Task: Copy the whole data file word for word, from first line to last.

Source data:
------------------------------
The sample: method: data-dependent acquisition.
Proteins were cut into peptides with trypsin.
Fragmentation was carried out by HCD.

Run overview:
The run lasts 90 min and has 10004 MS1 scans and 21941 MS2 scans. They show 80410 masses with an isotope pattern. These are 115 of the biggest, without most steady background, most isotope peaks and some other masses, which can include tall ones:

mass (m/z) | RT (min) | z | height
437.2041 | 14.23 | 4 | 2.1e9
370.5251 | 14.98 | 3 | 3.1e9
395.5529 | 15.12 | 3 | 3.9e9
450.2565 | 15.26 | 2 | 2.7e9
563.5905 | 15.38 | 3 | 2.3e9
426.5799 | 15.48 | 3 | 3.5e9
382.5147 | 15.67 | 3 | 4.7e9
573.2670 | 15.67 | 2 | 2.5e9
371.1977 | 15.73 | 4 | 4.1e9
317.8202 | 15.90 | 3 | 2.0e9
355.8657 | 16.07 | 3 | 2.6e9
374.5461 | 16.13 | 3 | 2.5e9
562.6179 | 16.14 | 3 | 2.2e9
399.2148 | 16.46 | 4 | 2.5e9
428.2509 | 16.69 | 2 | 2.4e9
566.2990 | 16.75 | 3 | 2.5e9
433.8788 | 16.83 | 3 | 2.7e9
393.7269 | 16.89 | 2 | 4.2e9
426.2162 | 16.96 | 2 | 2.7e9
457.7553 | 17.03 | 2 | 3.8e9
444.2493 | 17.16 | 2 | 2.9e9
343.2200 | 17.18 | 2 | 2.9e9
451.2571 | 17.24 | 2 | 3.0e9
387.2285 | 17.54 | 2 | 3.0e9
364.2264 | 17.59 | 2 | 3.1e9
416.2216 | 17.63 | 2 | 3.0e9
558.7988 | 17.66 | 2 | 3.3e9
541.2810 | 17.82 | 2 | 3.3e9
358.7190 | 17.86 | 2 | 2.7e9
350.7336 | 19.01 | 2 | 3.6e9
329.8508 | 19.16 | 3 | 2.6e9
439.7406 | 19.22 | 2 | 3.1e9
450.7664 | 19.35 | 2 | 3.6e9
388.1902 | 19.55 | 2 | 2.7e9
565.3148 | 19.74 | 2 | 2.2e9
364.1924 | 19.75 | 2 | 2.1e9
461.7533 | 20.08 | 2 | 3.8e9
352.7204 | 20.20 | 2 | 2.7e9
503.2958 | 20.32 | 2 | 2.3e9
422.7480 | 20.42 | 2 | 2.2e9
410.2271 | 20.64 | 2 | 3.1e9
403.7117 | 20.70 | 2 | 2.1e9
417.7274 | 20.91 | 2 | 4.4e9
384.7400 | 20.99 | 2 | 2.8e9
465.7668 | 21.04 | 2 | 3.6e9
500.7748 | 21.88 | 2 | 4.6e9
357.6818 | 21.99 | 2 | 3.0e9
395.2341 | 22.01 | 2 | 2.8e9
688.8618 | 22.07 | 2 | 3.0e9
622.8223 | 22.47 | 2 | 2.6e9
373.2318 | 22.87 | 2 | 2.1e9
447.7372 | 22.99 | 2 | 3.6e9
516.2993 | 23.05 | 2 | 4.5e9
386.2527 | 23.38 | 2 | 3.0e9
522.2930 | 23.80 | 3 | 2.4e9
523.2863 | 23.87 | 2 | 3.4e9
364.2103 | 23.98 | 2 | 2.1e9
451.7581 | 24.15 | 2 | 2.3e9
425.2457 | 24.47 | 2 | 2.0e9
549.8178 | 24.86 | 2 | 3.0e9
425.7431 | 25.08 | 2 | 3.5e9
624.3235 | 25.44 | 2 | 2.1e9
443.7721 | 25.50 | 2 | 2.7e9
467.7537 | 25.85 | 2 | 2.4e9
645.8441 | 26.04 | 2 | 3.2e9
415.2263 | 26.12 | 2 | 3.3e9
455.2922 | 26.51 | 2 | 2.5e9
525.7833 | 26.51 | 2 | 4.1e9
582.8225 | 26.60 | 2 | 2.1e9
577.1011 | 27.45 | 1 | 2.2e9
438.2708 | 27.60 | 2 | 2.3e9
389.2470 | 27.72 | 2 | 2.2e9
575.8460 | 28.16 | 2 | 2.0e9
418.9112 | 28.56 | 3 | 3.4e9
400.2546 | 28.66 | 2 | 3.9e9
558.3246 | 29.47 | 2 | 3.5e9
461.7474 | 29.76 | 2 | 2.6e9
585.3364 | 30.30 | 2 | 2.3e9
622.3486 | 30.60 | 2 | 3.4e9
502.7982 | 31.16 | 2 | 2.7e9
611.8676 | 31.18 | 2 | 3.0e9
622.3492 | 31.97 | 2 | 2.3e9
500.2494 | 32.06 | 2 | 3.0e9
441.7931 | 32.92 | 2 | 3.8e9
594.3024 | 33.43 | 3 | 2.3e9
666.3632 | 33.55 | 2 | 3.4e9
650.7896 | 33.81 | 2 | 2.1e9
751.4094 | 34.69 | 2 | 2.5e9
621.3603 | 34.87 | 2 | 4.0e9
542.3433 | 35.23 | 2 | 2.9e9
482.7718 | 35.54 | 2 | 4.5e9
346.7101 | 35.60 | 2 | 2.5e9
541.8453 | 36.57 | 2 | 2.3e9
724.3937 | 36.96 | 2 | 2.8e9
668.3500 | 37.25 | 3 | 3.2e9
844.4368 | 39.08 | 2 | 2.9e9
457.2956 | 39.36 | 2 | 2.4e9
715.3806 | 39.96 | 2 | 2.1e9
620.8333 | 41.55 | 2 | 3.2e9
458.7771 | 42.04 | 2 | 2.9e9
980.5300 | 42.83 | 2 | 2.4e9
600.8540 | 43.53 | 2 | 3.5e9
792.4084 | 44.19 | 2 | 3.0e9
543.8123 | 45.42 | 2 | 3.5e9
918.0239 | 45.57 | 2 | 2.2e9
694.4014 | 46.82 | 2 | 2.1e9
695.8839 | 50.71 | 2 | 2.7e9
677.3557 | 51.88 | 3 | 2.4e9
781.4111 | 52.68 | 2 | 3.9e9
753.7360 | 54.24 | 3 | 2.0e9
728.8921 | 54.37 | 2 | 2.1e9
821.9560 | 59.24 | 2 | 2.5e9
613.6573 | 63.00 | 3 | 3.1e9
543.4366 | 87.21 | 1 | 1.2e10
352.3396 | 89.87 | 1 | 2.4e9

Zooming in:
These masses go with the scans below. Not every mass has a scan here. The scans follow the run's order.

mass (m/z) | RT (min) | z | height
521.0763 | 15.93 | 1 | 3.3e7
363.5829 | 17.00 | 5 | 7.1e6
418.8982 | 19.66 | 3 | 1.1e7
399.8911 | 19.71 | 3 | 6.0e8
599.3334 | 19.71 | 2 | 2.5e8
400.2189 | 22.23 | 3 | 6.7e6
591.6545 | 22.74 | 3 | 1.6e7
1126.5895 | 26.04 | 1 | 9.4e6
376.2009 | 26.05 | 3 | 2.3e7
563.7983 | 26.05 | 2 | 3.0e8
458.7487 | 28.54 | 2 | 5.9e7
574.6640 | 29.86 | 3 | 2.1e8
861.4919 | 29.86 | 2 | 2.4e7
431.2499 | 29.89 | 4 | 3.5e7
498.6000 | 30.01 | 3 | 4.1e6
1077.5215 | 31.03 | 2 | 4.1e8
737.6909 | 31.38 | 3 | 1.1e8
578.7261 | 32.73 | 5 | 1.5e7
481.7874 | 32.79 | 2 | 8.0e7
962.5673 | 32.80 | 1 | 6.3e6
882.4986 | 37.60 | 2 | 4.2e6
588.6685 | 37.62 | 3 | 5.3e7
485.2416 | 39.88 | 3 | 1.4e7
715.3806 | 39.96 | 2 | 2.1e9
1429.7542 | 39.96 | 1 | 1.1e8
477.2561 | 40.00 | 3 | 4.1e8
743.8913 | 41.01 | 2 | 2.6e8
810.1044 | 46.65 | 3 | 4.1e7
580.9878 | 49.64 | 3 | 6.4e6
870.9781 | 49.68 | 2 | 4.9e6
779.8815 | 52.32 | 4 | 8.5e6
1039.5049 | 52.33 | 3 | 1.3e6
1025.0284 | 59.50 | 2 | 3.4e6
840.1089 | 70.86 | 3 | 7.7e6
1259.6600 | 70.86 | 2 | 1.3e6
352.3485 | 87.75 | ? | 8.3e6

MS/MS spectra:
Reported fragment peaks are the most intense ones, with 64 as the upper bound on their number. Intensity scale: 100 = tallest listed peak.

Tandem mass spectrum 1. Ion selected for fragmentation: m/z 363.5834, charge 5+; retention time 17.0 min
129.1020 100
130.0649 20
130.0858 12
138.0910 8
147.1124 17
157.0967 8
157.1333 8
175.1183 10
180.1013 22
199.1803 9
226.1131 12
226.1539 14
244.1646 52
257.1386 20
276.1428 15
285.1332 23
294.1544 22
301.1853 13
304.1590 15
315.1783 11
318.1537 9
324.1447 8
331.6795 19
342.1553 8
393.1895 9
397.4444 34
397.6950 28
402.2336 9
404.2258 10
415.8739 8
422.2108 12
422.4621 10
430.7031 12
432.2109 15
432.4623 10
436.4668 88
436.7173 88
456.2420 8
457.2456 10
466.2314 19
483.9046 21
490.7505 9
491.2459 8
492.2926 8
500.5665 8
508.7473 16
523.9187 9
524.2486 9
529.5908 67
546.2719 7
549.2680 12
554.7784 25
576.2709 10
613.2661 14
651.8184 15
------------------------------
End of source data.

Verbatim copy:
The sample: method: data-dependent acquisition.
Proteins were cut into peptides with trypsin.
Fragmentation was carried out by HCD.

Run overview:
The run lasts 90 min and has 10004 MS1 scans and 21941 MS2 scans. They show 80410 masses with an isotope pattern. These are 115 of the biggest, without most steady background, most isotope peaks and some other masses, which can include tall ones:

mass (m/z) | RT (min) | z | height
437.2041 | 14.23 | 4 | 2.1e9
370.5251 | 14.98 | 3 | 3.1e9
395.5529 | 15.12 | 3 | 3.9e9
450.2565 | 15.26 | 2 | 2.7e9
563.5905 | 15.38 | 3 | 2.3e9
426.5799 | 15.48 | 3 | 3.5e9
382.5147 | 15.67 | 3 | 4.7e9
573.2670 | 15.67 | 2 | 2.5e9
371.1977 | 15.73 | 4 | 4.1e9
317.8202 | 15.90 | 3 | 2.0e9
355.8657 | 16.07 | 3 | 2.6e9
374.5461 | 16.13 | 3 | 2.5e9
562.6179 | 16.14 | 3 | 2.2e9
399.2148 | 16.46 | 4 | 2.5e9
428.2509 | 16.69 | 2 | 2.4e9
566.2990 | 16.75 | 3 | 2.5e9
433.8788 | 16.83 | 3 | 2.7e9
393.7269 | 16.89 | 2 | 4.2e9
426.2162 | 16.96 | 2 | 2.7e9
457.7553 | 17.03 | 2 | 3.8e9
444.2493 | 17.16 | 2 | 2.9e9
343.2200 | 17.18 | 2 | 2.9e9
451.2571 | 17.24 | 2 | 3.0e9
387.2285 | 17.54 | 2 | 3.0e9
364.2264 | 17.59 | 2 | 3.1e9
416.2216 | 17.63 | 2 | 3.0e9
558.7988 | 17.66 | 2 | 3.3e9
541.2810 | 17.82 | 2 | 3.3e9
358.7190 | 17.86 | 2 | 2.7e9
350.7336 | 19.01 | 2 | 3.6e9
329.8508 | 19.16 | 3 | 2.6e9
439.7406 | 19.22 | 2 | 3.1e9
450.7664 | 19.35 | 2 | 3.6e9
388.1902 | 19.55 | 2 | 2.7e9
565.3148 | 19.74 | 2 | 2.2e9
364.1924 | 19.75 | 2 | 2.1e9
461.7533 | 20.08 | 2 | 3.8e9
352.7204 | 20.20 | 2 | 2.7e9
503.2958 | 20.32 | 2 | 2.3e9
422.7480 | 20.42 | 2 | 2.2e9
410.2271 | 20.64 | 2 | 3.1e9
403.7117 | 20.70 | 2 | 2.1e9
417.7274 | 20.91 | 2 | 4.4e9
384.7400 | 20.99 | 2 | 2.8e9
465.7668 | 21.04 | 2 | 3.6e9
500.7748 | 21.88 | 2 | 4.6e9
357.6818 | 21.99 | 2 | 3.0e9
395.2341 | 22.01 | 2 | 2.8e9
688.8618 | 22.07 | 2 | 3.0e9
622.8223 | 22.47 | 2 | 2.6e9
373.2318 | 22.87 | 2 | 2.1e9
447.7372 | 22.99 | 2 | 3.6e9
516.2993 | 23.05 | 2 | 4.5e9
386.2527 | 23.38 | 2 | 3.0e9
522.2930 | 23.80 | 3 | 2.4e9
523.2863 | 23.87 | 2 | 3.4e9
364.2103 | 23.98 | 2 | 2.1e9
451.7581 | 24.15 | 2 | 2.3e9
425.2457 | 24.47 | 2 | 2.0e9
549.8178 | 24.86 | 2 | 3.0e9
425.7431 | 25.08 | 2 | 3.5e9
624.3235 | 25.44 | 2 | 2.1e9
443.7721 | 25.50 | 2 | 2.7e9
467.7537 | 25.85 | 2 | 2.4e9
645.8441 | 26.04 | 2 | 3.2e9
415.2263 | 26.12 | 2 | 3.3e9
455.2922 | 26.51 | 2 | 2.5e9
525.7833 | 26.51 | 2 | 4.1e9
582.8225 | 26.60 | 2 | 2.1e9
577.1011 | 27.45 | 1 | 2.2e9
438.2708 | 27.60 | 2 | 2.3e9
389.2470 | 27.72 | 2 | 2.2e9
575.8460 | 28.16 | 2 | 2.0e9
418.9112 | 28.56 | 3 | 3.4e9
400.2546 | 28.66 | 2 | 3.9e9
558.3246 | 29.47 | 2 | 3.5e9
461.7474 | 29.76 | 2 | 2.6e9
585.3364 | 30.30 | 2 | 2.3e9
622.3486 | 30.60 | 2 | 3.4e9
502.7982 | 31.16 | 2 | 2.7e9
611.8676 | 31.18 | 2 | 3.0e9
622.3492 | 31.97 | 2 | 2.3e9
500.2494 | 32.06 | 2 | 3.0e9
441.7931 | 32.92 | 2 | 3.8e9
594.3024 | 33.43 | 3 | 2.3e9
666.3632 | 33.55 | 2 | 3.4e9
650.7896 | 33.81 | 2 | 2.1e9
751.4094 | 34.69 | 2 | 2.5e9
621.3603 | 34.87 | 2 | 4.0e9
542.3433 | 35.23 | 2 | 2.9e9
482.7718 | 35.54 | 2 | 4.5e9
346.7101 | 35.60 | 2 | 2.5e9
541.8453 | 36.57 | 2 | 2.3e9
724.3937 | 36.96 | 2 | 2.8e9
668.3500 | 37.25 | 3 | 3.2e9
844.4368 | 39.08 | 2 | 2.9e9
457.2956 | 39.36 | 2 | 2.4e9
715.3806 | 39.96 | 2 | 2.1e9
620.8333 | 41.55 | 2 | 3.2e9
458.7771 | 42.04 | 2 | 2.9e9
980.5300 | 42.83 | 2 | 2.4e9
600.8540 | 43.53 | 2 | 3.5e9
792.4084 | 44.19 | 2 | 3.0e9
543.8123 | 45.42 | 2 | 3.5e9
918.0239 | 45.57 | 2 | 2.2e9
694.4014 | 46.82 | 2 | 2.1e9
695.8839 | 50.71 | 2 | 2.7e9
677.3557 | 51.88 | 3 | 2.4e9
781.4111 | 52.68 | 2 | 3.9e9
753.7360 | 54.24 | 3 | 2.0e9
728.8921 | 54.37 | 2 | 2.1e9
821.9560 | 59.24 | 2 | 2.5e9
613.6573 | 63.00 | 3 | 3.1e9
543.4366 | 87.21 | 1 | 1.2e10
352.3396 | 89.87 | 1 | 2.4e9

Zooming in:
These masses go with the scans below. Not every mass has a scan here. The scans follow the run's order.

mass (m/z) | RT (min) | z | height
521.0763 | 15.93 | 1 | 3.3e7
363.5829 | 17.00 | 5 | 7.1e6
418.8982 | 19.66 | 3 | 1.1e7
399.8911 | 19.71 | 3 | 6.0e8
599.3334 | 19.71 | 2 | 2.5e8
400.2189 | 22.23 | 3 | 6.7e6
591.6545 | 22.74 | 3 | 1.6e7
1126.5895 | 26.04 | 1 | 9.4e6
376.2009 | 26.05 | 3 | 2.3e7
563.7983 | 26.05 | 2 | 3.0e8
458.7487 | 28.54 | 2 | 5.9e7
574.6640 | 29.86 | 3 | 2.1e8
861.4919 | 29.86 | 2 | 2.4e7
431.2499 | 29.89 | 4 | 3.5e7
498.6000 | 30.01 | 3 | 4.1e6
1077.5215 | 31.03 | 2 | 4.1e8
737.6909 | 31.38 | 3 | 1.1e8
578.7261 | 32.73 | 5 | 1.5e7
481.7874 | 32.79 | 2 | 8.0e7
962.5673 | 32.80 | 1 | 6.3e6
882.4986 | 37.60 | 2 | 4.2e6
588.6685 | 37.62 | 3 | 5.3e7
485.2416 | 39.88 | 3 | 1.4e7
715.3806 | 39.96 | 2 | 2.1e9
1429.7542 | 39.96 | 1 | 1.1e8
477.2561 | 40.00 | 3 | 4.1e8
743.8913 | 41.01 | 2 | 2.6e8
810.1044 | 46.65 | 3 | 4.1e7
580.9878 | 49.64 | 3 | 6.4e6
870.9781 | 49.68 | 2 | 4.9e6
779.8815 | 52.32 | 4 | 8.5e6
1039.5049 | 52.33 | 3 | 1.3e6
1025.0284 | 59.50 | 2 | 3.4e6
840.1089 | 70.86 | 3 | 7.7e6
1259.6600 | 70.86 | 2 | 1.3e6
352.3485 | 87.75 | ? | 8.3e6

MS/MS spectra:
Reported fragment peaks are the most intense ones, with 64 as the upper bound on their number. Intensity scale: 100 = tallest listed peak.

Tandem mass spectrum 1. Ion selected for fragmentation: m/z 363.5834, charge 5+; retention time 17.0 min
129.1020 100
130.0649 20
130.0858 12
138.0910 8
147.1124 17
157.0967 8
157.1333 8
175.1183 10
180.1013 22
199.1803 9
226.1131 12
226.1539 14
244.1646 52
257.1386 20
276.1428 15
285.1332 23
294.1544 22
301.1853 13
304.1590 15
315.1783 11
318.1537 9
324.1447 8
331.6795 19
342.1553 8
393.1895 9
397.4444 34
397.6950 28
402.2336 9
404.2258 10
415.8739 8
422.2108 12
422.4621 10
430.7031 12
432.2109 15
432.4623 10
436.4668 88
436.7173 88
456.2420 8
457.2456 10
466.2314 19
483.9046 21
490.7505 9
491.2459 8
492.2926 8
500.5665 8
508.7473 16
523.9187 9
524.2486 9
529.5908 67
546.2719 7
549.2680 12
554.7784 25
576.2709 10
613.2661 14
651.8184 15